I recently attended a performance of the dance troupe Pilobolus at Nazareth College Arts Center. Prior to each performance, an experimental film was shown. In one, the filmmaker had made almost a collage of clips from old films that was fascinating and very well done.
I found it so interesting, that I decided to try my hand at one (Symphony for Modern (Wo)Man), but I also decided to talk to a couple of the producers I knew were working in this genre.
The first is Rajesh Barnabas, who works at RCTV as a Producer/Director, and who has created a number of experimental works. His sister is a performance artist and introduced him to films and literary genres that are more experimental in nature.
“My move toward experimental work reflects the evolution in what I’ve read and seen. I tend to gravitate more toward the abstract.”
He also attributes his evolution toward experimental work to the fact that he began his career as a journalist.
“In journalism, you’re not supposed to editorialize. You put out the facts and information, and let the reader decide. The experimental genre borrows from this objectivity. You don’t want to hammer the audience with your opinion. You put out the ideas and let them float. At the end of the day, experimental work is utopian art.”
Rajesh has recently moved somewhat away from the experimental and toward political interests. He hopes to combine the two.
Next, I spoke with Eric Massa Maira, whose feature-length work The Dead Deads, an experimental horror film, will premiere at the Little Theater on Friday, May 2 at 7 PM.
His work along the experimental lines began as a solution to an age-old problem: No budget.
He decided that, by taking a more creative path and not trying to go head-to-head with big budget production houses, he could produce a film that would stand on its own merits.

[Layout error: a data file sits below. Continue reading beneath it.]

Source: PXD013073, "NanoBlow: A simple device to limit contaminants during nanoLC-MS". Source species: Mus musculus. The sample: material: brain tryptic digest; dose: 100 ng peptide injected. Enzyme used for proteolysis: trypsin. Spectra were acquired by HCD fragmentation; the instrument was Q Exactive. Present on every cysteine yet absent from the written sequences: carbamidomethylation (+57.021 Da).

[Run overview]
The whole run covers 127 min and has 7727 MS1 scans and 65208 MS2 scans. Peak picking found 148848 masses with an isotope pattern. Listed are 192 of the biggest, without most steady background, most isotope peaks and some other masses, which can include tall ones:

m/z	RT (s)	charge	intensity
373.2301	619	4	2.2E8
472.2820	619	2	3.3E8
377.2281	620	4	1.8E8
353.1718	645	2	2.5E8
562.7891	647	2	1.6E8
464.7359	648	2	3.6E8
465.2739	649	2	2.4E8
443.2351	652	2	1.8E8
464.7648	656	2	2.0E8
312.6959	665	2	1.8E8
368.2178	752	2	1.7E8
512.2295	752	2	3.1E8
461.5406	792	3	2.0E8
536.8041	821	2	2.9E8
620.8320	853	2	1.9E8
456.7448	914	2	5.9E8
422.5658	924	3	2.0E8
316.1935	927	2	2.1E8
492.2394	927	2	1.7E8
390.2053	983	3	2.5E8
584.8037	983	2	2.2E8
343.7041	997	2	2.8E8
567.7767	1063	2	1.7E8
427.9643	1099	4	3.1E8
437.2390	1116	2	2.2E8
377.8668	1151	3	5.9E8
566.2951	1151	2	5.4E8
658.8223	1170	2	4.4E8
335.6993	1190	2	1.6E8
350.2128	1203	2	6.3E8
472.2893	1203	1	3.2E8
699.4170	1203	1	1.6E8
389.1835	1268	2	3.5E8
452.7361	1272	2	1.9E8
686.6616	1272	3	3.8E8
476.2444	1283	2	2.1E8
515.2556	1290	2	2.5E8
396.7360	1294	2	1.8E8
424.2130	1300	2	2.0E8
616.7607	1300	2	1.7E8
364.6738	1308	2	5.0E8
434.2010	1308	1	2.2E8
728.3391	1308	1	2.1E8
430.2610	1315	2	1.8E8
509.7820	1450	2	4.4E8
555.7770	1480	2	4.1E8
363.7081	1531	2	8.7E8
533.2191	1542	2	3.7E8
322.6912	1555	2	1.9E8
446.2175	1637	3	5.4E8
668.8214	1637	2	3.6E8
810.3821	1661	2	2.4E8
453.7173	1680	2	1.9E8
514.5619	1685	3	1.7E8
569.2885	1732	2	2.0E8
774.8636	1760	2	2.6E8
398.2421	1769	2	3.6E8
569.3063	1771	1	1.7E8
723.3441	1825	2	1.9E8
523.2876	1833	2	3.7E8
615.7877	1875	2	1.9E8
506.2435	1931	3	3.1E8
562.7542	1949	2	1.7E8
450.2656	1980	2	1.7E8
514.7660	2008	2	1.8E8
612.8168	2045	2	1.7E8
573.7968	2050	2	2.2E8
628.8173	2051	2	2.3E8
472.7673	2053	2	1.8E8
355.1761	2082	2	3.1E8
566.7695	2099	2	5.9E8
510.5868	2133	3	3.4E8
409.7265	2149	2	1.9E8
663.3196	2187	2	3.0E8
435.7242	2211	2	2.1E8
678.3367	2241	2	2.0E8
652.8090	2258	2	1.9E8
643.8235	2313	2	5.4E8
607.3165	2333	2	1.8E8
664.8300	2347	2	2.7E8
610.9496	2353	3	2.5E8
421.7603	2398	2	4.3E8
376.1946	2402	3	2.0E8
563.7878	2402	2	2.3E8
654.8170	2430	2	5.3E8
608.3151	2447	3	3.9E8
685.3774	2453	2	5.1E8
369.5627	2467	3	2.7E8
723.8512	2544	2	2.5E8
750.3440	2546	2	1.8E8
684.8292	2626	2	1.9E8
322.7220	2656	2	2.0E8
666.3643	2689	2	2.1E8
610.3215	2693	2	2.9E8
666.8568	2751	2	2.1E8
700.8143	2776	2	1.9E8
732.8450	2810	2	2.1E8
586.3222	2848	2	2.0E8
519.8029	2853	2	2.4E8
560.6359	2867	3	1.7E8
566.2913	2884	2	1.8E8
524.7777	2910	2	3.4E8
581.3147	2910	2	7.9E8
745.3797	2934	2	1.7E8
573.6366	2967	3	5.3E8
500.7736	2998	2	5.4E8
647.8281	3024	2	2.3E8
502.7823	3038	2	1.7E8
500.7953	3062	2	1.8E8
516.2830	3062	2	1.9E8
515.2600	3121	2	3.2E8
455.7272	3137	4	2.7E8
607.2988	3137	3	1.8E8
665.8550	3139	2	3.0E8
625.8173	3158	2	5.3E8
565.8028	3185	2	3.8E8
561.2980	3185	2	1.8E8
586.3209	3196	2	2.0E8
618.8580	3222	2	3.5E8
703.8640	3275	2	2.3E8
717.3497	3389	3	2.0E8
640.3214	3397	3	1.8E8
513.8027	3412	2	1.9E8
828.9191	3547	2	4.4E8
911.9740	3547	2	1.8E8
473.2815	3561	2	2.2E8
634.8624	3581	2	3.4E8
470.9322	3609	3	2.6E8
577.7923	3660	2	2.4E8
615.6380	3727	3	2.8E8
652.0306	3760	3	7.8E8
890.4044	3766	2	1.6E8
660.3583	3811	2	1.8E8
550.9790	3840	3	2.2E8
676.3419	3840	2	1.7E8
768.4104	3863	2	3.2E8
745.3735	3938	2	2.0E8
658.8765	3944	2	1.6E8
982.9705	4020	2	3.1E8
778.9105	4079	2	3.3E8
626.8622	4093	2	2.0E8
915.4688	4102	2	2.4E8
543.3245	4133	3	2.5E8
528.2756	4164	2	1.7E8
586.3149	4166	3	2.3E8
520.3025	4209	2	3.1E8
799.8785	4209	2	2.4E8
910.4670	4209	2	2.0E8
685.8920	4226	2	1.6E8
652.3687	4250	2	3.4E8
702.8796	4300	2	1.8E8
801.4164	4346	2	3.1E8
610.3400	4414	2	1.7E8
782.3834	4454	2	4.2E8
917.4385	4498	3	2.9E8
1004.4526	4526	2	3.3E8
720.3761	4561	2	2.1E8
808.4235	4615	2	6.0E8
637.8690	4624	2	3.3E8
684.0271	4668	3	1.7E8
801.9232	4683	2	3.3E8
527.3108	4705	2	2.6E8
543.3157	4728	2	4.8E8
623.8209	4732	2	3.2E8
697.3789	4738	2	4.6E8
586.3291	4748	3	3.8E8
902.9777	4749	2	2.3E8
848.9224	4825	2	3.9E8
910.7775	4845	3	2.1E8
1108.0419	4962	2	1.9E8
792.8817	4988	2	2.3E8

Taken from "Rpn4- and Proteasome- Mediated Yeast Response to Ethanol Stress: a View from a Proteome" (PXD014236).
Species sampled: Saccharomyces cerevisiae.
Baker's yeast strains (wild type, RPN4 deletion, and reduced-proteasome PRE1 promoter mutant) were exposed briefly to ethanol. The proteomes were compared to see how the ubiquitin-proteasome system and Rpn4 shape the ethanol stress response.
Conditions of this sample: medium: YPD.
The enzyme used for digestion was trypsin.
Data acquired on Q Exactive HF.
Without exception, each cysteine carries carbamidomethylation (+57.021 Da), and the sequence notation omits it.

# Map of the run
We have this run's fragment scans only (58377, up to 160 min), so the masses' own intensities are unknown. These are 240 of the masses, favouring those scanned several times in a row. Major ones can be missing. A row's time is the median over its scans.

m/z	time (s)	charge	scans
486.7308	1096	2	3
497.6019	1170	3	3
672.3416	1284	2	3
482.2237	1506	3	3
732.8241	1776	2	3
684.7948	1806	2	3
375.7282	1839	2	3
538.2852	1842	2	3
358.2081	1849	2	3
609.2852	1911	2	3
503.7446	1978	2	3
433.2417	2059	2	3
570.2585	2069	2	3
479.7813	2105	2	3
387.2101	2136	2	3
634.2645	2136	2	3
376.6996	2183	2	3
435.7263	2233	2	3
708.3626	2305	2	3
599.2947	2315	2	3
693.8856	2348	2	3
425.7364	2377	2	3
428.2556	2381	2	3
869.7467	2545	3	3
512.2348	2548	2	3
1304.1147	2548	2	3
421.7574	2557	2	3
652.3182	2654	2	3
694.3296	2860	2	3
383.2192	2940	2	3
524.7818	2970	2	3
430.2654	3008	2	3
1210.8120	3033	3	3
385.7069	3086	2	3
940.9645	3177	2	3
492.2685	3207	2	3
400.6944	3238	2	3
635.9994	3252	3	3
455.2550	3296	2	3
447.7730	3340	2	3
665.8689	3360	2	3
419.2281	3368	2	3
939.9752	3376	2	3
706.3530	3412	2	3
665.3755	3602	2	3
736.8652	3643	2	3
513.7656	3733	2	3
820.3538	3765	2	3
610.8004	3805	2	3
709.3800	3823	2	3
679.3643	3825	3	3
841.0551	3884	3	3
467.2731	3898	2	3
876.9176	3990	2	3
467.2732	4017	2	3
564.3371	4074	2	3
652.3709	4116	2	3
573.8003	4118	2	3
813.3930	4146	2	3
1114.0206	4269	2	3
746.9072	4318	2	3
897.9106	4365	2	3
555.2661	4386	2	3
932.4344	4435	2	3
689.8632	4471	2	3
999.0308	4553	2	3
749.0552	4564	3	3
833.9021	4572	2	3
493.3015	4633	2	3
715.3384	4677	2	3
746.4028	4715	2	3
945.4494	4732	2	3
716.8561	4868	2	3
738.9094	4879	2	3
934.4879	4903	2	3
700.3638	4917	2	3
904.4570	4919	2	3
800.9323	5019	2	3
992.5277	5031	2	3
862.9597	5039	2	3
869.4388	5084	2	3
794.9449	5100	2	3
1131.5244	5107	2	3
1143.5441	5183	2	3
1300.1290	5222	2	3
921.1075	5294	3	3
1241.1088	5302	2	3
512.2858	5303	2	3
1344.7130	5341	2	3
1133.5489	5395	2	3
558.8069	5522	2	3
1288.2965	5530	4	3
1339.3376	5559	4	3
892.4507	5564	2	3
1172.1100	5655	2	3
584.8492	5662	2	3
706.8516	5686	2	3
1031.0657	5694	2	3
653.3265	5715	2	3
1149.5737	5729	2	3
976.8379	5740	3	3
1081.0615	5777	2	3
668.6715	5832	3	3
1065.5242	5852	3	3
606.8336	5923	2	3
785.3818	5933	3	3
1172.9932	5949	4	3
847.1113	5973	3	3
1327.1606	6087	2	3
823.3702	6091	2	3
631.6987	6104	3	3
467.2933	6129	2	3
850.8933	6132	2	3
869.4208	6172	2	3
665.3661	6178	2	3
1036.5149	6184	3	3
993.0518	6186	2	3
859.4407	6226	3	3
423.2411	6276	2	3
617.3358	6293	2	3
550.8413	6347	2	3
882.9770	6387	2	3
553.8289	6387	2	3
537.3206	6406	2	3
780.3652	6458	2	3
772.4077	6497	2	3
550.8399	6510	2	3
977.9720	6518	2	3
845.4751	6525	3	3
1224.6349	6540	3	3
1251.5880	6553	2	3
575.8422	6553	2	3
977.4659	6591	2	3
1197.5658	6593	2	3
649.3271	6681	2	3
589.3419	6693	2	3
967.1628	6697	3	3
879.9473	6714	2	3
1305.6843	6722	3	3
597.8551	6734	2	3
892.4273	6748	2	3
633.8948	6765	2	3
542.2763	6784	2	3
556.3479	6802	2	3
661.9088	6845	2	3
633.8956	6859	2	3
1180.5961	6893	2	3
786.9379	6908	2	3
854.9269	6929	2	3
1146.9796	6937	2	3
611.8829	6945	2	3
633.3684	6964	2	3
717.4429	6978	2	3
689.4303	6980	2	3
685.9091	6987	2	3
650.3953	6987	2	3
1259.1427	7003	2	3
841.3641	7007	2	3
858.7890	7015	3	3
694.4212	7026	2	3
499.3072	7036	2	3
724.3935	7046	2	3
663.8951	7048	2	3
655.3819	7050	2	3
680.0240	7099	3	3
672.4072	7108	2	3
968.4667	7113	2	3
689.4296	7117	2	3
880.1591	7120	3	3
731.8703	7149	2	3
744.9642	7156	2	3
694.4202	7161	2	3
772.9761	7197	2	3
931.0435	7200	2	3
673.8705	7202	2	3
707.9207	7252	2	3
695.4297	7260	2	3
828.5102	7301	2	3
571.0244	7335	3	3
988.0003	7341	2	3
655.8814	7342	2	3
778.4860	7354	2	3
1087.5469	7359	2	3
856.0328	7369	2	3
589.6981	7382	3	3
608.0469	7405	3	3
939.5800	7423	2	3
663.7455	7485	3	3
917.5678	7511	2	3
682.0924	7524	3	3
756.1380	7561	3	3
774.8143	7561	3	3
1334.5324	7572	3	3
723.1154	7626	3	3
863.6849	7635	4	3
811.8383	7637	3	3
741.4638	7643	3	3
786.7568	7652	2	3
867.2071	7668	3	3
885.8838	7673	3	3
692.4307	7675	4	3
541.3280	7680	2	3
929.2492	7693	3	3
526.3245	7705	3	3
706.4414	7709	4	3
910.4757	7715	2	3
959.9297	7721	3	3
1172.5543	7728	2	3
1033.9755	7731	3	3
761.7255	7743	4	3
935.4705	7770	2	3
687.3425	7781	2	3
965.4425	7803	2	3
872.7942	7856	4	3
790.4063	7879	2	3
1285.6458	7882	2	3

One of his strategies is to incorporate a more emotion-oriented experience.
“We decided to focus on emotion so that the audience could take the movie for what it is to them. So we’re looking for an audience that’s willing to participate and interpret.”
Eric showed the trailer for his film at the recent RCTV OUTPUT Film and Video Festival, and viewers definitely got the sense of it being a psychological horror film, because of the ambiance that was created.
“I wanted to create a sense of stillness. I put the camera down and let mood and atmosphere seep into the film. I let the camera linger, which runs counter to what most horror films are doing these days.”
Inspired by the filmmaker David Lynch, Eric mentions that the more unsettling films are those that don’t show the disturbing things that happen, forcing the audience to use its imagination, often more vivid than the film might be.
“What I’d really like to say to anyone interested in making a film is to just do it! All you really need is the phone number of a really good pizza place to feed the crew, and an idea. Even if people don’t like or support your idea, just do it!”
Good luck on your premiere Eric!